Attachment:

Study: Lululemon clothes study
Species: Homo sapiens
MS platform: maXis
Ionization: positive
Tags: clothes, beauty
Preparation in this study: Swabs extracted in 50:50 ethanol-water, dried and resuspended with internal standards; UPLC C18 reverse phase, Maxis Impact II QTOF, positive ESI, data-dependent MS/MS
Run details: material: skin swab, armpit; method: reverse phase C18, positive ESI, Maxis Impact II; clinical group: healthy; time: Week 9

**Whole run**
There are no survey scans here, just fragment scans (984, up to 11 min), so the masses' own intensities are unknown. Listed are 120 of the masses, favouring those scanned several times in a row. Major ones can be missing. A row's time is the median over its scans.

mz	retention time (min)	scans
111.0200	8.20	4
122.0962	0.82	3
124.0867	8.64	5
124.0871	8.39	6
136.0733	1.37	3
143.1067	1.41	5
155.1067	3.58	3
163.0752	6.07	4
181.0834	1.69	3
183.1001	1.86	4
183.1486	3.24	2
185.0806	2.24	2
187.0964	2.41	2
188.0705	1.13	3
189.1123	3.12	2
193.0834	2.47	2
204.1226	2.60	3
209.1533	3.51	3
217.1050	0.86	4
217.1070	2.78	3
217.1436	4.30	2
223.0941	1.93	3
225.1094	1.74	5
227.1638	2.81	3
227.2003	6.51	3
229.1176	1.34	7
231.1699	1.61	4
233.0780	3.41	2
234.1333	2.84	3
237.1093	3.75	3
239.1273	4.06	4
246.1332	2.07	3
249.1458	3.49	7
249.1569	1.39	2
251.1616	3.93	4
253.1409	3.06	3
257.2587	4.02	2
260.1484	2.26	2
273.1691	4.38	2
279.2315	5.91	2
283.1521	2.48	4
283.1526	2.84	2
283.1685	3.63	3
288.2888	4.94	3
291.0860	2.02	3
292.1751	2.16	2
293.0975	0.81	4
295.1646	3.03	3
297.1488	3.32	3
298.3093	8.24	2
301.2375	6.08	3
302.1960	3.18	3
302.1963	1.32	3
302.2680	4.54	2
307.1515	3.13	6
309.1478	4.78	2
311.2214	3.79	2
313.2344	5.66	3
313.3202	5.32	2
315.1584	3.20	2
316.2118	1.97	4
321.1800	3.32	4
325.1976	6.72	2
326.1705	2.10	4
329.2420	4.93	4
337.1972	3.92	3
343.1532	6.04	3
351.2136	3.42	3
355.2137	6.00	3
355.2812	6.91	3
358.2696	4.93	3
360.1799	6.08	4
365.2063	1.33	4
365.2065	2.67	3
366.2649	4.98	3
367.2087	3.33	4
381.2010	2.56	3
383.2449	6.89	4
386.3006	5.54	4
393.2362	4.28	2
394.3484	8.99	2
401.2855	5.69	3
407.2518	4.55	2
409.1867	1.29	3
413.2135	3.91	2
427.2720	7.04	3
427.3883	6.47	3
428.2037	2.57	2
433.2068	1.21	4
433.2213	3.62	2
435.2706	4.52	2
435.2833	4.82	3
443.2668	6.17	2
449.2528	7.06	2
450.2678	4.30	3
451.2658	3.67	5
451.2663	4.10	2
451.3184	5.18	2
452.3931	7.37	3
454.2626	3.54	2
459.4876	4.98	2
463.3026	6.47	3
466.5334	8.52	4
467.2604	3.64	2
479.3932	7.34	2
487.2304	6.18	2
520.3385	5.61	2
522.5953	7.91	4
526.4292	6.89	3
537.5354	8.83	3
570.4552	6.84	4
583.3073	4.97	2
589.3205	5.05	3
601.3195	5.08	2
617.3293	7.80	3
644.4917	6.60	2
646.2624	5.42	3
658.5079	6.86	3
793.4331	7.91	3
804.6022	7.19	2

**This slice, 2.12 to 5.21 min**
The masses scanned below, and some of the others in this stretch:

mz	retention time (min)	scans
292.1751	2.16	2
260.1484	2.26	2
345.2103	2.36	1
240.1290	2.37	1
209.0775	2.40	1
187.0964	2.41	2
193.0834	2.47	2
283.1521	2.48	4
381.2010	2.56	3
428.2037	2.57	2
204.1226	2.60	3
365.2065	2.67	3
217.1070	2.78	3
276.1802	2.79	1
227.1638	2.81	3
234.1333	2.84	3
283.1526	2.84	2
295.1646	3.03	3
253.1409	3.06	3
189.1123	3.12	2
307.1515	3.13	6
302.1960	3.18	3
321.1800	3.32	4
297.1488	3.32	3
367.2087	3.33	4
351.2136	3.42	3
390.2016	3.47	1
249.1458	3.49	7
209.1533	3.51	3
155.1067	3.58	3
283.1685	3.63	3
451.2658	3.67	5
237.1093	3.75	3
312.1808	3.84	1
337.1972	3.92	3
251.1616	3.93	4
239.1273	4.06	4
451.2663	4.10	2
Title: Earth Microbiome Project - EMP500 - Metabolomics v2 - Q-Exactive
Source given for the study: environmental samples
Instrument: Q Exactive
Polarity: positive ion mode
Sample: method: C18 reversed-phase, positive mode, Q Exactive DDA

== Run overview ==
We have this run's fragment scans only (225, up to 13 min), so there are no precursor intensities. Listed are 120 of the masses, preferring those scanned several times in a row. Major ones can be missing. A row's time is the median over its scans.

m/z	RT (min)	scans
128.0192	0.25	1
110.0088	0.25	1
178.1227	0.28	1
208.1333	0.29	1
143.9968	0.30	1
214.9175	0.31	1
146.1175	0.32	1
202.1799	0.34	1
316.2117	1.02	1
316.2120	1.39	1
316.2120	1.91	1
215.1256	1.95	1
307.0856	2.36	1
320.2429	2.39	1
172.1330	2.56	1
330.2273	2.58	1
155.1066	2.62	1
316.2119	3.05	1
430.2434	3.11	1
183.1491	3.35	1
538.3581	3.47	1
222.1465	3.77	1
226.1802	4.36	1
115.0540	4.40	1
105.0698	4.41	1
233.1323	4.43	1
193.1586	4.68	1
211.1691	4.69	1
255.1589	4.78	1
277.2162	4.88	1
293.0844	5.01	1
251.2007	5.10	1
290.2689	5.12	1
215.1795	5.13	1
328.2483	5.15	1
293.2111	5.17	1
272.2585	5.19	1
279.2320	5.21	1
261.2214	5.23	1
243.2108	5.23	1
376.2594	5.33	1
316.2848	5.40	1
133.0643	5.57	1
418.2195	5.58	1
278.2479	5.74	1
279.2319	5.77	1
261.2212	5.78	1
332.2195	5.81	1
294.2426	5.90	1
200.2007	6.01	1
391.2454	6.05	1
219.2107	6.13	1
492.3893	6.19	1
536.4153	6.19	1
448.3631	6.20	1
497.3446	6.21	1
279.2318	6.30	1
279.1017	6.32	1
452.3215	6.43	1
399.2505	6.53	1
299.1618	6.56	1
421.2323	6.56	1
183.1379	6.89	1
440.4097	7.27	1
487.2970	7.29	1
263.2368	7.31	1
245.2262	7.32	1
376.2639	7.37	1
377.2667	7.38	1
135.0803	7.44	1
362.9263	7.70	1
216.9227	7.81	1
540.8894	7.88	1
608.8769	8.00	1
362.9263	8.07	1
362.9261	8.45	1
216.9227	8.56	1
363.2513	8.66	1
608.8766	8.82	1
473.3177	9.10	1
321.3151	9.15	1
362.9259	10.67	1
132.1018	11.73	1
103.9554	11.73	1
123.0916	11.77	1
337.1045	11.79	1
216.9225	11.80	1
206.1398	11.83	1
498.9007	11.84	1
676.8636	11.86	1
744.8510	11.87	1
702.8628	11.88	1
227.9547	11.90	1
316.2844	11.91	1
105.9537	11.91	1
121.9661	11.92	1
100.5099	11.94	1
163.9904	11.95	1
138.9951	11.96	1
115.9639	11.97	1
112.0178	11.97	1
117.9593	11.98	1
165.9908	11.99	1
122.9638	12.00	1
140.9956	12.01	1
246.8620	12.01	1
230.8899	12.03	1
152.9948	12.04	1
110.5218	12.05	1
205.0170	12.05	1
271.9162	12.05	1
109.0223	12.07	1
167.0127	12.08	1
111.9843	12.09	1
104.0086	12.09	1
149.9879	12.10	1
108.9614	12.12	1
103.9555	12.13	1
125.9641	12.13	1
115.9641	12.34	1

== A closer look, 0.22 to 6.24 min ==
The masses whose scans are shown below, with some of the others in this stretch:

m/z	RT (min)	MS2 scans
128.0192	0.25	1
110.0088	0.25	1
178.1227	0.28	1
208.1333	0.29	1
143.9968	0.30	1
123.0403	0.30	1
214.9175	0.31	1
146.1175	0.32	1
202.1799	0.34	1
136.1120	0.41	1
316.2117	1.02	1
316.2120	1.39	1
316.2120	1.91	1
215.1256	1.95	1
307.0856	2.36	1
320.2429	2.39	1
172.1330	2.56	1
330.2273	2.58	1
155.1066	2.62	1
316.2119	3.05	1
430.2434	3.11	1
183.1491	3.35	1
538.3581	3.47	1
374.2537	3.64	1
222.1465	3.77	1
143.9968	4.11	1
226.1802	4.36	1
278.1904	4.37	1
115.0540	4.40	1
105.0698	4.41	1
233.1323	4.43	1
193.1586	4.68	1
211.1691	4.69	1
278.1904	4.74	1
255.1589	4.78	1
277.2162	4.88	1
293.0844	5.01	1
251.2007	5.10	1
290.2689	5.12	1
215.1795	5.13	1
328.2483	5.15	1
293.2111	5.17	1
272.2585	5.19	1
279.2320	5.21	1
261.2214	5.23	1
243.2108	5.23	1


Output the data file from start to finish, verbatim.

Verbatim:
Study: Lululemon clothes study
Species: Homo sapiens
MS platform: maXis
Ionization: positive
Tags: clothes, beauty
Preparation in this study: Swabs extracted in 50:50 ethanol-water, dried and resuspended with internal standards; UPLC C18 reverse phase, Maxis Impact II QTOF, positive ESI, data-dependent MS/MS
Run details: material: skin swab, armpit; method: reverse phase C18, positive ESI, Maxis Impact II; clinical group: healthy; time: Week 9

**Whole run**
There are no survey scans here, just fragment scans (984, up to 11 min), so the masses' own intensities are unknown. Listed are 120 of the masses, favouring those scanned several times in a row. Major ones can be missing. A row's time is the median over its scans.

mz	retention time (min)	scans
111.0200	8.20	4
122.0962	0.82	3
124.0867	8.64	5
124.0871	8.39	6
136.0733	1.37	3
143.1067	1.41	5
155.1067	3.58	3
163.0752	6.07	4
181.0834	1.69	3
183.1001	1.86	4
183.1486	3.24	2
185.0806	2.24	2
187.0964	2.41	2
188.0705	1.13	3
189.1123	3.12	2
193.0834	2.47	2
204.1226	2.60	3
209.1533	3.51	3
217.1050	0.86	4
217.1070	2.78	3
217.1436	4.30	2
223.0941	1.93	3
225.1094	1.74	5
227.1638	2.81	3
227.2003	6.51	3
229.1176	1.34	7
231.1699	1.61	4
233.0780	3.41	2
234.1333	2.84	3
237.1093	3.75	3
239.1273	4.06	4
246.1332	2.07	3
249.1458	3.49	7
249.1569	1.39	2
251.1616	3.93	4
253.1409	3.06	3
257.2587	4.02	2
260.1484	2.26	2
273.1691	4.38	2
279.2315	5.91	2
283.1521	2.48	4
283.1526	2.84	2
283.1685	3.63	3
288.2888	4.94	3
291.0860	2.02	3
292.1751	2.16	2
293.0975	0.81	4
295.1646	3.03	3
297.1488	3.32	3
298.3093	8.24	2
301.2375	6.08	3
302.1960	3.18	3
302.1963	1.32	3
302.2680	4.54	2
307.1515	3.13	6
309.1478	4.78	2
311.2214	3.79	2
313.2344	5.66	3
313.3202	5.32	2
315.1584	3.20	2
316.2118	1.97	4
321.1800	3.32	4
325.1976	6.72	2
326.1705	2.10	4
329.2420	4.93	4
337.1972	3.92	3
343.1532	6.04	3
351.2136	3.42	3
355.2137	6.00	3
355.2812	6.91	3
358.2696	4.93	3
360.1799	6.08	4
365.2063	1.33	4
365.2065	2.67	3
366.2649	4.98	3
367.2087	3.33	4
381.2010	2.56	3
383.2449	6.89	4
386.3006	5.54	4
393.2362	4.28	2
394.3484	8.99	2
401.2855	5.69	3
407.2518	4.55	2
409.1867	1.29	3
413.2135	3.91	2
427.2720	7.04	3
427.3883	6.47	3
428.2037	2.57	2
433.2068	1.21	4
433.2213	3.62	2
435.2706	4.52	2
435.2833	4.82	3
443.2668	6.17	2
449.2528	7.06	2
450.2678	4.30	3
451.2658	3.67	5
451.2663	4.10	2
451.3184	5.18	2
452.3931	7.37	3
454.2626	3.54	2
459.4876	4.98	2
463.3026	6.47	3
466.5334	8.52	4
467.2604	3.64	2
479.3932	7.34	2
487.2304	6.18	2
520.3385	5.61	2
522.5953	7.91	4
526.4292	6.89	3
537.5354	8.83	3
570.4552	6.84	4
583.3073	4.97	2
589.3205	5.05	3
601.3195	5.08	2
617.3293	7.80	3
644.4917	6.60	2
646.2624	5.42	3
658.5079	6.86	3
793.4331	7.91	3
804.6022	7.19	2

**This slice, 2.12 to 5.21 min**
The masses scanned below, and some of the others in this stretch:

mz	retention time (min)	scans
292.1751	2.16	2
260.1484	2.26	2
345.2103	2.36	1
240.1290	2.37	1
209.0775	2.40	1
187.0964	2.41	2
193.0834	2.47	2
283.1521	2.48	4
381.2010	2.56	3
428.2037	2.57	2
204.1226	2.60	3
365.2065	2.67	3
217.1070	2.78	3
276.1802	2.79	1
227.1638	2.81	3
234.1333	2.84	3
283.1526	2.84	2
295.1646	3.03	3
253.1409	3.06	3
189.1123	3.12	2
307.1515	3.13	6
302.1960	3.18	3
321.1800	3.32	4
297.1488	3.32	3
367.2087	3.33	4
351.2136	3.42	3
390.2016	3.47	1
249.1458	3.49	7
209.1533	3.51	3
155.1067	3.58	3
283.1685	3.63	3
451.2658	3.67	5
237.1093	3.75	3
312.1808	3.84	1
337.1972	3.92	3
251.1616	3.93	4
239.1273	4.06	4
451.2663	4.10	2
Title: Earth Microbiome Project - EMP500 - Metabolomics v2 - Q-Exactive
Source given for the study: environmental samples
Instrument: Q Exactive
Polarity: positive ion mode
Sample: method: C18 reversed-phase, positive mode, Q Exactive DDA

== Run overview ==
We have this run's fragment scans only (225, up to 13 min), so there are no precursor intensities. Listed are 120 of the masses, preferring those scanned several times in a row. Major ones can be missing. A row's time is the median over its scans.

m/z	RT (min)	scans
128.0192	0.25	1
110.0088	0.25	1
178.1227	0.28	1
208.1333	0.29	1
143.9968	0.30	1
214.9175	0.31	1
146.1175	0.32	1
202.1799	0.34	1
316.2117	1.02	1
316.2120	1.39	1
316.2120	1.91	1
215.1256	1.95	1
307.0856	2.36	1
320.2429	2.39	1
172.1330	2.56	1
330.2273	2.58	1
155.1066	2.62	1
316.2119	3.05	1
430.2434	3.11	1
183.1491	3.35	1
538.3581	3.47	1
222.1465	3.77	1
226.1802	4.36	1
115.0540	4.40	1
105.0698	4.41	1
233.1323	4.43	1
193.1586	4.68	1
211.1691	4.69	1
255.1589	4.78	1
277.2162	4.88	1
293.0844	5.01	1
251.2007	5.10	1
290.2689	5.12	1
215.1795	5.13	1
328.2483	5.15	1
293.2111	5.17	1
272.2585	5.19	1
279.2320	5.21	1
261.2214	5.23	1
243.2108	5.23	1
376.2594	5.33	1
316.2848	5.40	1
133.0643	5.57	1
418.2195	5.58	1
278.2479	5.74	1
279.2319	5.77	1
261.2212	5.78	1
332.2195	5.81	1
294.2426	5.90	1
200.2007	6.01	1
391.2454	6.05	1
219.2107	6.13	1
492.3893	6.19	1
536.4153	6.19	1
448.3631	6.20	1
497.3446	6.21	1
279.2318	6.30	1
279.1017	6.32	1
452.3215	6.43	1
399.2505	6.53	1
299.1618	6.56	1
421.2323	6.56	1
183.1379	6.89	1
440.4097	7.27	1
487.2970	7.29	1
263.2368	7.31	1
245.2262	7.32	1
376.2639	7.37	1
377.2667	7.38	1
135.0803	7.44	1
362.9263	7.70	1
216.9227	7.81	1
540.8894	7.88	1
608.8769	8.00	1
362.9263	8.07	1
362.9261	8.45	1
216.9227	8.56	1
363.2513	8.66	1
608.8766	8.82	1
473.3177	9.10	1
321.3151	9.15	1
362.9259	10.67	1
132.1018	11.73	1
103.9554	11.73	1
123.0916	11.77	1
337.1045	11.79	1
216.9225	11.80	1
206.1398	11.83	1
498.9007	11.84	1
676.8636	11.86	1
744.8510	11.87	1
702.8628	11.88	1
227.9547	11.90	1
316.2844	11.91	1
105.9537	11.91	1
121.9661	11.92	1
100.5099	11.94	1
163.9904	11.95	1
138.9951	11.96	1
115.9639	11.97	1
112.0178	11.97	1
117.9593	11.98	1
165.9908	11.99	1
122.9638	12.00	1
140.9956	12.01	1
246.8620	12.01	1
230.8899	12.03	1
152.9948	12.04	1
110.5218	12.05	1
205.0170	12.05	1
271.9162	12.05	1
109.0223	12.07	1
167.0127	12.08	1
111.9843	12.09	1
104.0086	12.09	1
149.9879	12.10	1
108.9614	12.12	1
103.9555	12.13	1
125.9641	12.13	1
115.9641	12.34	1

== A closer look, 0.22 to 6.24 min ==
The masses whose scans are shown below, with some of the others in this stretch:

m/z	RT (min)	MS2 scans
128.0192	0.25	1
110.0088	0.25	1
178.1227	0.28	1
208.1333	0.29	1
143.9968	0.30	1
123.0403	0.30	1
214.9175	0.31	1
146.1175	0.32	1
202.1799	0.34	1
136.1120	0.41	1
316.2117	1.02	1
316.2120	1.39	1
316.2120	1.91	1
215.1256	1.95	1
307.0856	2.36	1
320.2429	2.39	1
172.1330	2.56	1
330.2273	2.58	1
155.1066	2.62	1
316.2119	3.05	1
430.2434	3.11	1
183.1491	3.35	1
538.3581	3.47	1
374.2537	3.64	1
222.1465	3.77	1
143.9968	4.11	1
226.1802	4.36	1
278.1904	4.37	1
115.0540	4.40	1
105.0698	4.41	1
233.1323	4.43	1
193.1586	4.68	1
211.1691	4.69	1
278.1904	4.74	1
255.1589	4.78	1
277.2162	4.88	1
293.0844	5.01	1
251.2007	5.10	1
290.2689	5.12	1
215.1795	5.13	1
328.2483	5.15	1
293.2111	5.17	1
272.2585	5.19	1
279.2320	5.21	1
261.2214	5.23	1
243.2108	5.23	1